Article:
3. The employee’s military employment with the U.S. Navy is not covered employment under the Act.
4. You did not provide evidence to establish that the employee worked in covered employment under the EEOICPA.
CONCLUSIONS OF LAW
The undersigned has reviewed the recommended decision issued by the Seattle district office on August 23, 2003. I find that you have not filed any objections to the recommended decision as provided by § 30.316(a) of the regulations, and that the sixty-day period for filing such objections, as provided for in § 30.310(a) has expired. See 20 C.F.R. §§ 30.310(a), 30.316(a).
In order to be afforded coverage under the Energy Employees Occupational Illness Compensation Program Act, you must establish that the employee was diagnosed with a designated occupational illness incurred as a result of exposure to silica, beryllium, and radiation: cancer, beryllium sensitivity, chronic beryllium disease, and silicosis. See 42 U.S.C. § 7384l(15); 20 C.F.R. § 30.110(a). Further, the illness must have been incurred while in the performance of duty for the Department of Energy and certain of its vendors, contractors, and subcontractors, or for an atomic weapons employer. See 42 U.S.C. § 7384l(4)-(7), (9), (11).
In order to be afforded coverage under § 7384l(9) of the EEOICPA as a “covered employee with cancer,” the claimant must show that the employee was a Department of Energy (DOE) employee, a DOE contractor employee, or an atomic weapons employee, who contracted cancer after beginning employment at a DOE facility or an atomic weapons employer facility. See 42 U.S.C. § 7384l(9); 20 C.F.R. § 30.210(b).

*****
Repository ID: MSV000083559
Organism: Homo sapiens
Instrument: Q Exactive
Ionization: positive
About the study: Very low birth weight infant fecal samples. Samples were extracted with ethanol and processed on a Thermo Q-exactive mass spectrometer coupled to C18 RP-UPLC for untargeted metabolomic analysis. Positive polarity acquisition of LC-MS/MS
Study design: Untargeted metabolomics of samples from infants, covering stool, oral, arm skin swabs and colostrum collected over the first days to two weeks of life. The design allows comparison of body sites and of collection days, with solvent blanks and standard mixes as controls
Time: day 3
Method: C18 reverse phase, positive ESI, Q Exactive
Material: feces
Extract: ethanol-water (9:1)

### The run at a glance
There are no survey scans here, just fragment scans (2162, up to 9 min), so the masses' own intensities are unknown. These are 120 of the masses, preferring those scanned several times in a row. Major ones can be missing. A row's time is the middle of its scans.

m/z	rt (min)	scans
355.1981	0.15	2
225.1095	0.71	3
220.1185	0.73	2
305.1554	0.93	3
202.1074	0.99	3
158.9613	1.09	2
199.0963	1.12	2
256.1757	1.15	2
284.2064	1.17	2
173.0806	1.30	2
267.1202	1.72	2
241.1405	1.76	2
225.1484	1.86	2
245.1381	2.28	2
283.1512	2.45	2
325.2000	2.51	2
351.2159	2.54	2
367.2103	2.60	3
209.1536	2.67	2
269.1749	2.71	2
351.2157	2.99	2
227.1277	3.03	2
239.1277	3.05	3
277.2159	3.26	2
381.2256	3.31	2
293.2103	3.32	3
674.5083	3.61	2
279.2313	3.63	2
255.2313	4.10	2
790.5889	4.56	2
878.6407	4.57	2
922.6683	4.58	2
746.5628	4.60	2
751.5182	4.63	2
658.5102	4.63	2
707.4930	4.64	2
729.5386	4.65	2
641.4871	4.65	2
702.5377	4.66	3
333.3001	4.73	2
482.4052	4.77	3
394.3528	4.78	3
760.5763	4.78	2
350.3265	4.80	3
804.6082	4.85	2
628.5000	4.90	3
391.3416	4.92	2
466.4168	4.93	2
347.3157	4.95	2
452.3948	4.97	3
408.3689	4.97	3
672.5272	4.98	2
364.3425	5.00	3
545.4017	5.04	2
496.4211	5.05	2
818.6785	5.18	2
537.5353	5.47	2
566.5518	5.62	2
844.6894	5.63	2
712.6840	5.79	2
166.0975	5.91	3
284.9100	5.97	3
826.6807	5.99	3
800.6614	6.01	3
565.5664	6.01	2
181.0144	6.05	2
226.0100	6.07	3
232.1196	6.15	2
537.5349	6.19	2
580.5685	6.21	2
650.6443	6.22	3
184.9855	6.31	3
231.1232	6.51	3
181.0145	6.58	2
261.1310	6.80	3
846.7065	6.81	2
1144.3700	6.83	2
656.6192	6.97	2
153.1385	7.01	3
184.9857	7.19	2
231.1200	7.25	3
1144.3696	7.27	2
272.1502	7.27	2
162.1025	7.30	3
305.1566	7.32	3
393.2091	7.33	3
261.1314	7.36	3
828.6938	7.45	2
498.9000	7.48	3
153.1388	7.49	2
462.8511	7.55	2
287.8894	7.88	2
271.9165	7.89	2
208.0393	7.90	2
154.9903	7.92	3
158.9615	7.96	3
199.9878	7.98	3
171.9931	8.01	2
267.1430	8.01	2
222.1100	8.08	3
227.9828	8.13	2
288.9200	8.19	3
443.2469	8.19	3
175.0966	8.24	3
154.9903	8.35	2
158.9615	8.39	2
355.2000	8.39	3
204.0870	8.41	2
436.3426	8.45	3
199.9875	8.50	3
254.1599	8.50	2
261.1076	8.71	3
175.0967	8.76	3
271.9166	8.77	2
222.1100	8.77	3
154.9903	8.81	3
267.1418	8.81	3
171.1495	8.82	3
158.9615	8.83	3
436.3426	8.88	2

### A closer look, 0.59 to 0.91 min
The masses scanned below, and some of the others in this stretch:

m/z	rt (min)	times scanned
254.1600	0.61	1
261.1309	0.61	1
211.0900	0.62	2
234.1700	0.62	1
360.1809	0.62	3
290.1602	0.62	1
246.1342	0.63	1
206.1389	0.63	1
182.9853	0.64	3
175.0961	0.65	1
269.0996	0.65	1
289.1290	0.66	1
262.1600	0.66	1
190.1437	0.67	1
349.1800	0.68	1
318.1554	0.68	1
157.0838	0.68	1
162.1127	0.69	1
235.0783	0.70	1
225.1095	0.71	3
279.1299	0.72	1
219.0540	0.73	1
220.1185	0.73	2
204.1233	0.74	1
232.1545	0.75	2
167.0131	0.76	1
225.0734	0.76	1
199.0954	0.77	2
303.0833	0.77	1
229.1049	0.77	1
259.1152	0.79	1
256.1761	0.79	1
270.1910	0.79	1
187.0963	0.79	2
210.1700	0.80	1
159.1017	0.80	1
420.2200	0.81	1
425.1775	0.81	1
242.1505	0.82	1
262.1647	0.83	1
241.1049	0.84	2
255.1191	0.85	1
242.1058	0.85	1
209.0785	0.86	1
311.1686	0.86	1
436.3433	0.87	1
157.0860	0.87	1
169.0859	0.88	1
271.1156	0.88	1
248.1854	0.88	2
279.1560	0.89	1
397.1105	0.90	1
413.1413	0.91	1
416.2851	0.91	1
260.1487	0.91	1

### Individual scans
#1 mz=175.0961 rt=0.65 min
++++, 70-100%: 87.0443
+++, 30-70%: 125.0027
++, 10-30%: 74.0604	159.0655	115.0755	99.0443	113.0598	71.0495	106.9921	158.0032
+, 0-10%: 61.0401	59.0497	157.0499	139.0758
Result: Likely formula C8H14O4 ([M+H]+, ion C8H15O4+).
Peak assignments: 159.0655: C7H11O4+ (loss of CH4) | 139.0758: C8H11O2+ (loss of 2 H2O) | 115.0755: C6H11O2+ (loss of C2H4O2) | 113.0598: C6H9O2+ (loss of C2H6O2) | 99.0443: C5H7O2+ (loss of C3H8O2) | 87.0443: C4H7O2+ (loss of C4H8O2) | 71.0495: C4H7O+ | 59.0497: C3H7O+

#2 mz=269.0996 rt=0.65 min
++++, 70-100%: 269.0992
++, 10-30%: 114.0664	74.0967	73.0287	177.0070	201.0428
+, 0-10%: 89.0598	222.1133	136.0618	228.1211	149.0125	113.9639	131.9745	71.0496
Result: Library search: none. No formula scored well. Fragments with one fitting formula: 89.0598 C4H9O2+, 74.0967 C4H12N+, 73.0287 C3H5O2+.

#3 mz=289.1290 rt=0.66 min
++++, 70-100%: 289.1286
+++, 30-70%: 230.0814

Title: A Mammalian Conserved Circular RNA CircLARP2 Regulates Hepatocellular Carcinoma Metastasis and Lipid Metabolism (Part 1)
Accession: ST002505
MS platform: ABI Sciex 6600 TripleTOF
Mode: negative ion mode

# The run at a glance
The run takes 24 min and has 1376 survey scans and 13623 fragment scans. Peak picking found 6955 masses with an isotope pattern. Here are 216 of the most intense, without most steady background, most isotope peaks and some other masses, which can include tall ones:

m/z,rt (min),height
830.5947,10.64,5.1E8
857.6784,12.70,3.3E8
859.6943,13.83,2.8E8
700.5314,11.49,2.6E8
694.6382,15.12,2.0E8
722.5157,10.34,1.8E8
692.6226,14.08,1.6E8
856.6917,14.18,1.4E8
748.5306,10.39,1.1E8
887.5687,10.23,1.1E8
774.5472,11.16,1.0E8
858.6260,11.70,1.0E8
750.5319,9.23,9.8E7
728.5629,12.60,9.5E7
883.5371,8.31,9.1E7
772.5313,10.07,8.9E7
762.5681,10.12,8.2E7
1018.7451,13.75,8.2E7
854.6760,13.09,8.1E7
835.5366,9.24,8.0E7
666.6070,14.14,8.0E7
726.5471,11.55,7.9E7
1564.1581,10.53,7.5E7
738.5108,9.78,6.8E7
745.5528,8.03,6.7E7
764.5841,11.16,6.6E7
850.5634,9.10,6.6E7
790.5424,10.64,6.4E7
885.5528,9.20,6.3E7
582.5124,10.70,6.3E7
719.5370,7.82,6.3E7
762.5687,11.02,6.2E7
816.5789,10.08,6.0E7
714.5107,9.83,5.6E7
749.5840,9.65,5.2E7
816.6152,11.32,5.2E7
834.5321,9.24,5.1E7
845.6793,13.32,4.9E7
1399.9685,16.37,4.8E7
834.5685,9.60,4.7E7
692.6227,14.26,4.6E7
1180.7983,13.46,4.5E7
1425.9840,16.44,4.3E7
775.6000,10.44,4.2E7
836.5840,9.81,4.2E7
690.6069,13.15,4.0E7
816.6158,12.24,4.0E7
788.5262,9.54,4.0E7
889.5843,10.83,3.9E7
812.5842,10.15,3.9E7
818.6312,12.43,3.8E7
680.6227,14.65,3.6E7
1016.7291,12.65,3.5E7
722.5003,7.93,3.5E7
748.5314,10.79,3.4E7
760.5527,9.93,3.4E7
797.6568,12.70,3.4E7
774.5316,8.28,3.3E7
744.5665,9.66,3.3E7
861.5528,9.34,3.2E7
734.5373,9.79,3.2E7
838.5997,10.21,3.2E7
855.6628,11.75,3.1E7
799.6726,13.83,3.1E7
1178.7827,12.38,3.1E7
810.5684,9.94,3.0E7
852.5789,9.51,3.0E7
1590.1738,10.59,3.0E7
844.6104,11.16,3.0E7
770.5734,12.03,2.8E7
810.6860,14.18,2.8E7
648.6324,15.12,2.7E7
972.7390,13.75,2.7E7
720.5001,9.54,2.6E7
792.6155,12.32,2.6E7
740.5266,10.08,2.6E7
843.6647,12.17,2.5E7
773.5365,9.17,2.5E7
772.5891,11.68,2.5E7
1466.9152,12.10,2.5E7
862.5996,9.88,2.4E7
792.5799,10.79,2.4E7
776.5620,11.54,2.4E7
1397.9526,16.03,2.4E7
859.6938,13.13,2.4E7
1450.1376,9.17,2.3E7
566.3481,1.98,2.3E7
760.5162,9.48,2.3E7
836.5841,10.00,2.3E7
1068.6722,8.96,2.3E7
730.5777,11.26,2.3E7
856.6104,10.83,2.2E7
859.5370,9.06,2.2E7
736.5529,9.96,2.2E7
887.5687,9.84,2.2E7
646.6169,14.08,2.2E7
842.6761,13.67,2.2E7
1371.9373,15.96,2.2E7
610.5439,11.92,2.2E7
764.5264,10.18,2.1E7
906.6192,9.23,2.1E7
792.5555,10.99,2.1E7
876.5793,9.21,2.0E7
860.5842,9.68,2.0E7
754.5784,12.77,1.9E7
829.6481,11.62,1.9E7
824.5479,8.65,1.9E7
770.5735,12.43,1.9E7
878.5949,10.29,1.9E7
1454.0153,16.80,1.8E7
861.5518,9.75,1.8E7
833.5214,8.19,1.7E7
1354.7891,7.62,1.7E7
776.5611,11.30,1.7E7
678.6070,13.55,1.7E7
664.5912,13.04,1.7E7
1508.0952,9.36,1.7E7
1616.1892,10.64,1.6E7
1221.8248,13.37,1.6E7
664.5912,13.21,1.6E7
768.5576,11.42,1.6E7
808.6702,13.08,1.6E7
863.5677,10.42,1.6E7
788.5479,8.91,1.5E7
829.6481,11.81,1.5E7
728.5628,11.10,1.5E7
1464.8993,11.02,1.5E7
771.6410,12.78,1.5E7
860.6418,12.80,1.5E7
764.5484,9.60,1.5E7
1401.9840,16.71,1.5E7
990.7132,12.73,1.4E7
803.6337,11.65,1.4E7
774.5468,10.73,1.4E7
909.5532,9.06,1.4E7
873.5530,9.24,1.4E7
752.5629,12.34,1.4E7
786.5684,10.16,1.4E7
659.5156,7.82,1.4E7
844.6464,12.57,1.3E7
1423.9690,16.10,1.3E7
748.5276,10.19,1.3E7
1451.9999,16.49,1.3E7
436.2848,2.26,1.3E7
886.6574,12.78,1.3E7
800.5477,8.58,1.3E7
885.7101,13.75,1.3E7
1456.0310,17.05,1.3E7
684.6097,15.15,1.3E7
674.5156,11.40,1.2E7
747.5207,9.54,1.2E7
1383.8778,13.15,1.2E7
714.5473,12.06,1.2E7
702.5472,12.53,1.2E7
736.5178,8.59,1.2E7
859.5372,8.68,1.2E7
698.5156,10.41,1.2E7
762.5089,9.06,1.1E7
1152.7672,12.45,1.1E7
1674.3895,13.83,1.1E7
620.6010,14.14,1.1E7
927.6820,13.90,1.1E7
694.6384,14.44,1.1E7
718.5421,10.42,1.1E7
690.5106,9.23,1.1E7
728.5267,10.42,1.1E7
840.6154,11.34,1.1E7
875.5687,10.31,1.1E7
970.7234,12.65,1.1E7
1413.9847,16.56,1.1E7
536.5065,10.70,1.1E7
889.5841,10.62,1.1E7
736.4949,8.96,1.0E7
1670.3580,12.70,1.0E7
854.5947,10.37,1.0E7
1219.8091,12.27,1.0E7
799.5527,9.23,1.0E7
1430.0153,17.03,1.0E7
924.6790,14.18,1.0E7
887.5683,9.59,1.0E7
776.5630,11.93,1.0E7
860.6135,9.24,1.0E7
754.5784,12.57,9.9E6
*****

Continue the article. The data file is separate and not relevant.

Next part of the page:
Although you provided a diagnosis of cancer, the evidence of record does not show that the employee was a DOE employee, contractor, subcontractor or atomic weapons employee. The evidence demonstrates that the employee was on active duty in the U.S. military. The EEOICPA was established to compensate civilian men and women who performed duties uniquely related to nuclear weapons production and testing. See 42 U.S.C. § 7384l(a)(7). Consequently, the employee’s military employment is excluded from coverage under the EEOICPA.
The record shows that by letters dated May 17 and July 7, 2004, you were requested to provide the required information to prove covered employment. It is the claimant’s responsibility to establish entitlement to benefits under the Act. The EEOICPA regulations at § 30.111(a) state that the claimant bears the burden of proving by a preponderance of the evidence, the existence of each and every criterion under any compensable claim category set forth in § 30.110. Proof by a preponderance of the evidence means that it is more likely than not that the proposition to be proved is true. Subject to the exceptions expressly provided in the Act and regulations, the claimant also bears the burden of providing to the Office of Workers’ Compensation Program all written medical documentation, contemporaneous records, or other records and documents necessary to establish any and all criteria for benefits set forth in the regulations. See 20 C.F.R. § 30.111(a).
The record in this case shows that you did not provide employment evidence to establish that the employee worked for a DOE employer, contractor, or atomic weapons employer. See 42 U.S.C. § 7384l(1). Therefore, your claim must be denied for lack of evidence of covered employment under the EEOICPA.
For the above reasons, the Final Adjudication Branch concludes that the evidence of record is insufficient to allow compensation under the Act. Accordingly, your claim for benefits is denied.
Rosanne M. Dummer
Seattle District Manager, Final Adjudication Branch